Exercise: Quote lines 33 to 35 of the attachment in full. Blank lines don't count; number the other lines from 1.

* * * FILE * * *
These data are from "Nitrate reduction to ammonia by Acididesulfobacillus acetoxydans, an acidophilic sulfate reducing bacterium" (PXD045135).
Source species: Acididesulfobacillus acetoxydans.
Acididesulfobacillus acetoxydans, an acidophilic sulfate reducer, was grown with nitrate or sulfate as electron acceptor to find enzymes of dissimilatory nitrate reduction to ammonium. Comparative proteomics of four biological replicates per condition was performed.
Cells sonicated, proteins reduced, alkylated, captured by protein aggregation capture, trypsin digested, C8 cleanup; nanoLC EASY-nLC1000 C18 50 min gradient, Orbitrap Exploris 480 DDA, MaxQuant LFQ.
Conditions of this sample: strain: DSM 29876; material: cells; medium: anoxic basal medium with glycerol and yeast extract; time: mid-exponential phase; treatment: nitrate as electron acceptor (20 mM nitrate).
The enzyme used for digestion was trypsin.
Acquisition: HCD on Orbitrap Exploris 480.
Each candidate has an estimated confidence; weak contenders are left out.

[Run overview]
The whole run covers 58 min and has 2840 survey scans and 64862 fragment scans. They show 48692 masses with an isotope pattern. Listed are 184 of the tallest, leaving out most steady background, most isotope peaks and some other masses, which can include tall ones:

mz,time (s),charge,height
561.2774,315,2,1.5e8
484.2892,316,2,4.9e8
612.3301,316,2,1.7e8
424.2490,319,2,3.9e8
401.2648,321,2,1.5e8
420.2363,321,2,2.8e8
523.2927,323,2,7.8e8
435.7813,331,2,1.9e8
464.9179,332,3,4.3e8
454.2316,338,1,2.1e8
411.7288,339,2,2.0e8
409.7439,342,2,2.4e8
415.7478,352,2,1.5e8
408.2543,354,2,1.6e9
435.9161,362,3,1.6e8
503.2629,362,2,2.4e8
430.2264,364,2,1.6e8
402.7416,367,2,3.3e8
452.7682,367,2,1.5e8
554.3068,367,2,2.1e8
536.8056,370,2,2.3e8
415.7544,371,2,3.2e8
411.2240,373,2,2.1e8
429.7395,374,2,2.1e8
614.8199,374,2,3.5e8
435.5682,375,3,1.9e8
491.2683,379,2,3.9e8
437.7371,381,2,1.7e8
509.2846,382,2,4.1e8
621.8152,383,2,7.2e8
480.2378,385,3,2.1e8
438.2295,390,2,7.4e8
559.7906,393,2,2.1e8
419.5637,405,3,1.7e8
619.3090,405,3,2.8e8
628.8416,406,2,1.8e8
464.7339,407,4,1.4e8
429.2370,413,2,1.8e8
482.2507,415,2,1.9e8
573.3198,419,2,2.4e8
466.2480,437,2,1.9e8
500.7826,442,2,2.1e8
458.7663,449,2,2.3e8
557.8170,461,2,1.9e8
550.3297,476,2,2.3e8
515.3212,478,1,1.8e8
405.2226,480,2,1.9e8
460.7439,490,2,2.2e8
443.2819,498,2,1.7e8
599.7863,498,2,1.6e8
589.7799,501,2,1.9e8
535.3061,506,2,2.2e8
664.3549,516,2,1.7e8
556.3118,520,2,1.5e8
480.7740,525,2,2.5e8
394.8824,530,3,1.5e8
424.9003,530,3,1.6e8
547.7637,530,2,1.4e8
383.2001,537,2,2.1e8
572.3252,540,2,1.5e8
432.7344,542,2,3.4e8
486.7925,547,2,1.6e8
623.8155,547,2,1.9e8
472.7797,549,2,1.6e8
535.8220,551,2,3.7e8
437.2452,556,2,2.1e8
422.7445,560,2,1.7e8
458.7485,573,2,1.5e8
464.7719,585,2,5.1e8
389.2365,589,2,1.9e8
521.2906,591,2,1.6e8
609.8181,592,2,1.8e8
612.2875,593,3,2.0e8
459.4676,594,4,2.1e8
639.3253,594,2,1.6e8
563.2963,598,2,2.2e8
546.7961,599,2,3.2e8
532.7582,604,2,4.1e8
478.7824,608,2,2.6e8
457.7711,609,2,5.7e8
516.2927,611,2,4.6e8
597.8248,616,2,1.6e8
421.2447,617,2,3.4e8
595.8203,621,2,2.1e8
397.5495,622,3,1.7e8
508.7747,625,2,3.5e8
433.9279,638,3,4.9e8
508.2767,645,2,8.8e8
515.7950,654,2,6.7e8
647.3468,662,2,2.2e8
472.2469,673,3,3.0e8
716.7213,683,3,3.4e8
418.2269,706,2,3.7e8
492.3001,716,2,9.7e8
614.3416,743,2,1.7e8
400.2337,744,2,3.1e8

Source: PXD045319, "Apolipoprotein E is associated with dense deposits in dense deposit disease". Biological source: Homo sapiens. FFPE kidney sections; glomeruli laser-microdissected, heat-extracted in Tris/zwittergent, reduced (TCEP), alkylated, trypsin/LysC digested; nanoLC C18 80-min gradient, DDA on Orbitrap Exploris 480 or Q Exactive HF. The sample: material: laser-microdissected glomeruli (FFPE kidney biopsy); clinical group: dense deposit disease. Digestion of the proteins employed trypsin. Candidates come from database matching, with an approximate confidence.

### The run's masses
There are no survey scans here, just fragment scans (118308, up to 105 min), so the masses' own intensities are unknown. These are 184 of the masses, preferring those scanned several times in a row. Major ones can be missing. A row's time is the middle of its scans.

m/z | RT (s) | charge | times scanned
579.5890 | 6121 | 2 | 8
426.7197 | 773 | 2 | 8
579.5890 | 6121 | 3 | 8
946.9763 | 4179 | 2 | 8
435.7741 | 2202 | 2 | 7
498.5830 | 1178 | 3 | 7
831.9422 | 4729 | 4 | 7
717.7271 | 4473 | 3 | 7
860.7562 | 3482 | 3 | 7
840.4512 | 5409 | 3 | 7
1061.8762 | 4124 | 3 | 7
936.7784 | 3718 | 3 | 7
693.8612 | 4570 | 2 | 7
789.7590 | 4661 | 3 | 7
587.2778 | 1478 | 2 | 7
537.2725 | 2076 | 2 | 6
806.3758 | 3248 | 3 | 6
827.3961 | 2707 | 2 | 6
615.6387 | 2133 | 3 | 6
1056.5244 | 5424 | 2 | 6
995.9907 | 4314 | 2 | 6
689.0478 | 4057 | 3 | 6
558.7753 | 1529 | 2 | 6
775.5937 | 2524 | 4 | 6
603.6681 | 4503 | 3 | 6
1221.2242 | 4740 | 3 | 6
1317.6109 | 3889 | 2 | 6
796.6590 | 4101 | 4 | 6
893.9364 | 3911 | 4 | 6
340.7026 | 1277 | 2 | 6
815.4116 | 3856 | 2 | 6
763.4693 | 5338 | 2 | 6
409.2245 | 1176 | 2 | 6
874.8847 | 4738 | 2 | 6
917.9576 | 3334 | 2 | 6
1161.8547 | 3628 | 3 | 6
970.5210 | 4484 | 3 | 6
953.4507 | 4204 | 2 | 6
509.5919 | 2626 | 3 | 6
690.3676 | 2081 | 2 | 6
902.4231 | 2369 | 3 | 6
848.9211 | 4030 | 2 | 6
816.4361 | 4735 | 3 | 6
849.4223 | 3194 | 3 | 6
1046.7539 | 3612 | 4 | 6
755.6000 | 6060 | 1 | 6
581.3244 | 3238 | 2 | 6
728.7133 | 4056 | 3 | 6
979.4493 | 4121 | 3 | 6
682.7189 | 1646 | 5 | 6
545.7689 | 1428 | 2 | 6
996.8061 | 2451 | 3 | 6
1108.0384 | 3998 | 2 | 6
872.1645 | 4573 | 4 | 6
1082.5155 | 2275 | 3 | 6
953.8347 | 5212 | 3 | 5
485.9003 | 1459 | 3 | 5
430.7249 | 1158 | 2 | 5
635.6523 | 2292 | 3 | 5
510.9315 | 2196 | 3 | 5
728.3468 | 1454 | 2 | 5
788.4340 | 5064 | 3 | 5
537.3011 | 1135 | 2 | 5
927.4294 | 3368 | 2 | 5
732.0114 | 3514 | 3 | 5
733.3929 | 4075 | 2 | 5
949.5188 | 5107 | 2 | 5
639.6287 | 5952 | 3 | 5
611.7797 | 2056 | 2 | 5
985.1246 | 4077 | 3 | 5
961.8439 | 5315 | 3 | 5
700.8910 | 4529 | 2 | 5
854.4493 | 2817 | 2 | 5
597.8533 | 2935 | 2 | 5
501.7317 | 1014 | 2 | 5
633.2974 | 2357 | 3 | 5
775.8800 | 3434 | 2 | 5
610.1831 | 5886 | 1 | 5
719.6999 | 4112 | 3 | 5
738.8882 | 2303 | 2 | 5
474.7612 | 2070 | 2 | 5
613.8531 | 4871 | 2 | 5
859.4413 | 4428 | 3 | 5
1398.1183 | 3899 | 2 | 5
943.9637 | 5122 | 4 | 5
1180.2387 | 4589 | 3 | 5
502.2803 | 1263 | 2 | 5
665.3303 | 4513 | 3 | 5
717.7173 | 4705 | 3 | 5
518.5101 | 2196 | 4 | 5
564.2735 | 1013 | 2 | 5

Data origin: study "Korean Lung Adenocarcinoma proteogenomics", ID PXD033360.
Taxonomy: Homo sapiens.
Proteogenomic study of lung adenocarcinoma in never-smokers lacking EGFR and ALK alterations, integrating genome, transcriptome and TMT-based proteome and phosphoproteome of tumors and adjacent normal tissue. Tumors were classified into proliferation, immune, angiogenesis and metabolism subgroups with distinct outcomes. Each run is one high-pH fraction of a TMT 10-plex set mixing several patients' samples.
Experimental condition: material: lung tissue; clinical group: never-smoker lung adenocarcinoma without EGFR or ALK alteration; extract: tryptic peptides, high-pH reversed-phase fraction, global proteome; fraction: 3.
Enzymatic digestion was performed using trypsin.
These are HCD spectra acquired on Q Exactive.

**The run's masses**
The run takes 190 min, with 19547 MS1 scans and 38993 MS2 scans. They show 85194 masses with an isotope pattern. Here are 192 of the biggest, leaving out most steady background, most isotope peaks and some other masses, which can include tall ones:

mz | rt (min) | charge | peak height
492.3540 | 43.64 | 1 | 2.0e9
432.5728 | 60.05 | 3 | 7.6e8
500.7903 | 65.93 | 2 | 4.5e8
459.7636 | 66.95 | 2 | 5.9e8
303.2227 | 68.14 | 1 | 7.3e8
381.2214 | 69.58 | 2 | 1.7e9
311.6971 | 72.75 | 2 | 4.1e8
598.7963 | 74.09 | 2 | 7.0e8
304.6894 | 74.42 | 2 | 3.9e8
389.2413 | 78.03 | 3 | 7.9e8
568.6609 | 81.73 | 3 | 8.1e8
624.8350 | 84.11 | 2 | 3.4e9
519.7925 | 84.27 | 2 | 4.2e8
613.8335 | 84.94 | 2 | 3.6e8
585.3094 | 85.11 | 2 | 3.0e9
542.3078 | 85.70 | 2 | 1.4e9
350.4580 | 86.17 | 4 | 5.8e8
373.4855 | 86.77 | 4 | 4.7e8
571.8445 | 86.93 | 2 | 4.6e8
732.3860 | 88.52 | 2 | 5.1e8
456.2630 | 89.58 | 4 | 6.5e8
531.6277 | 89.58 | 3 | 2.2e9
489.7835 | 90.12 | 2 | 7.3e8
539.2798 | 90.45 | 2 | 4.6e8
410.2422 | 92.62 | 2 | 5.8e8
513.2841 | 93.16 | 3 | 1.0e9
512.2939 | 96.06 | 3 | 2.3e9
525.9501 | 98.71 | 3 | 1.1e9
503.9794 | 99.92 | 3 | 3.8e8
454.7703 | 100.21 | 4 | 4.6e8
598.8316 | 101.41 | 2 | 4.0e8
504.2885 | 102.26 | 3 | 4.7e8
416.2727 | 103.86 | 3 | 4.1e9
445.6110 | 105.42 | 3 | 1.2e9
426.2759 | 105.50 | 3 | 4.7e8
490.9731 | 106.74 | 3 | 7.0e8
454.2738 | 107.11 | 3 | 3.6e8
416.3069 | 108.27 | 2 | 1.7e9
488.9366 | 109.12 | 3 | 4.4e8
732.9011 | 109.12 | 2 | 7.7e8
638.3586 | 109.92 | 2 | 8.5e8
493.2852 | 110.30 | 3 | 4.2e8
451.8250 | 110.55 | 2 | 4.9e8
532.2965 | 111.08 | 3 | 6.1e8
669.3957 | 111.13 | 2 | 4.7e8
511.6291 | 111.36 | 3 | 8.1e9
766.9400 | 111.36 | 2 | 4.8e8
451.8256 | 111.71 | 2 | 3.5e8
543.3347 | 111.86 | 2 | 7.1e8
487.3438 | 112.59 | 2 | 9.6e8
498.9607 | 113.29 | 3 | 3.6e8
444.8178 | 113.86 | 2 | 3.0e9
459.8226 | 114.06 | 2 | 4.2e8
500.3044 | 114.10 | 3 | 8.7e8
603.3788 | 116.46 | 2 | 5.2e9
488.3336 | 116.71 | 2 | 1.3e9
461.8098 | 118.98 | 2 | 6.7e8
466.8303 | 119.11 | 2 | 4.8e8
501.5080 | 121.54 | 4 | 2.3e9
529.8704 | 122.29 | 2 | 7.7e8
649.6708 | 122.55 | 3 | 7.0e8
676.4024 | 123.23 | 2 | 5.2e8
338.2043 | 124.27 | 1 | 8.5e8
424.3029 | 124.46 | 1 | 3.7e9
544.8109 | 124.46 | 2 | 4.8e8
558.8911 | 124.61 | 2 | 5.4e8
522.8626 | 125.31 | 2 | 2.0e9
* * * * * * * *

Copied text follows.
415.7544,371,2,3.2e8
411.2240,373,2,2.1e8
429.7395,374,2,2.1e8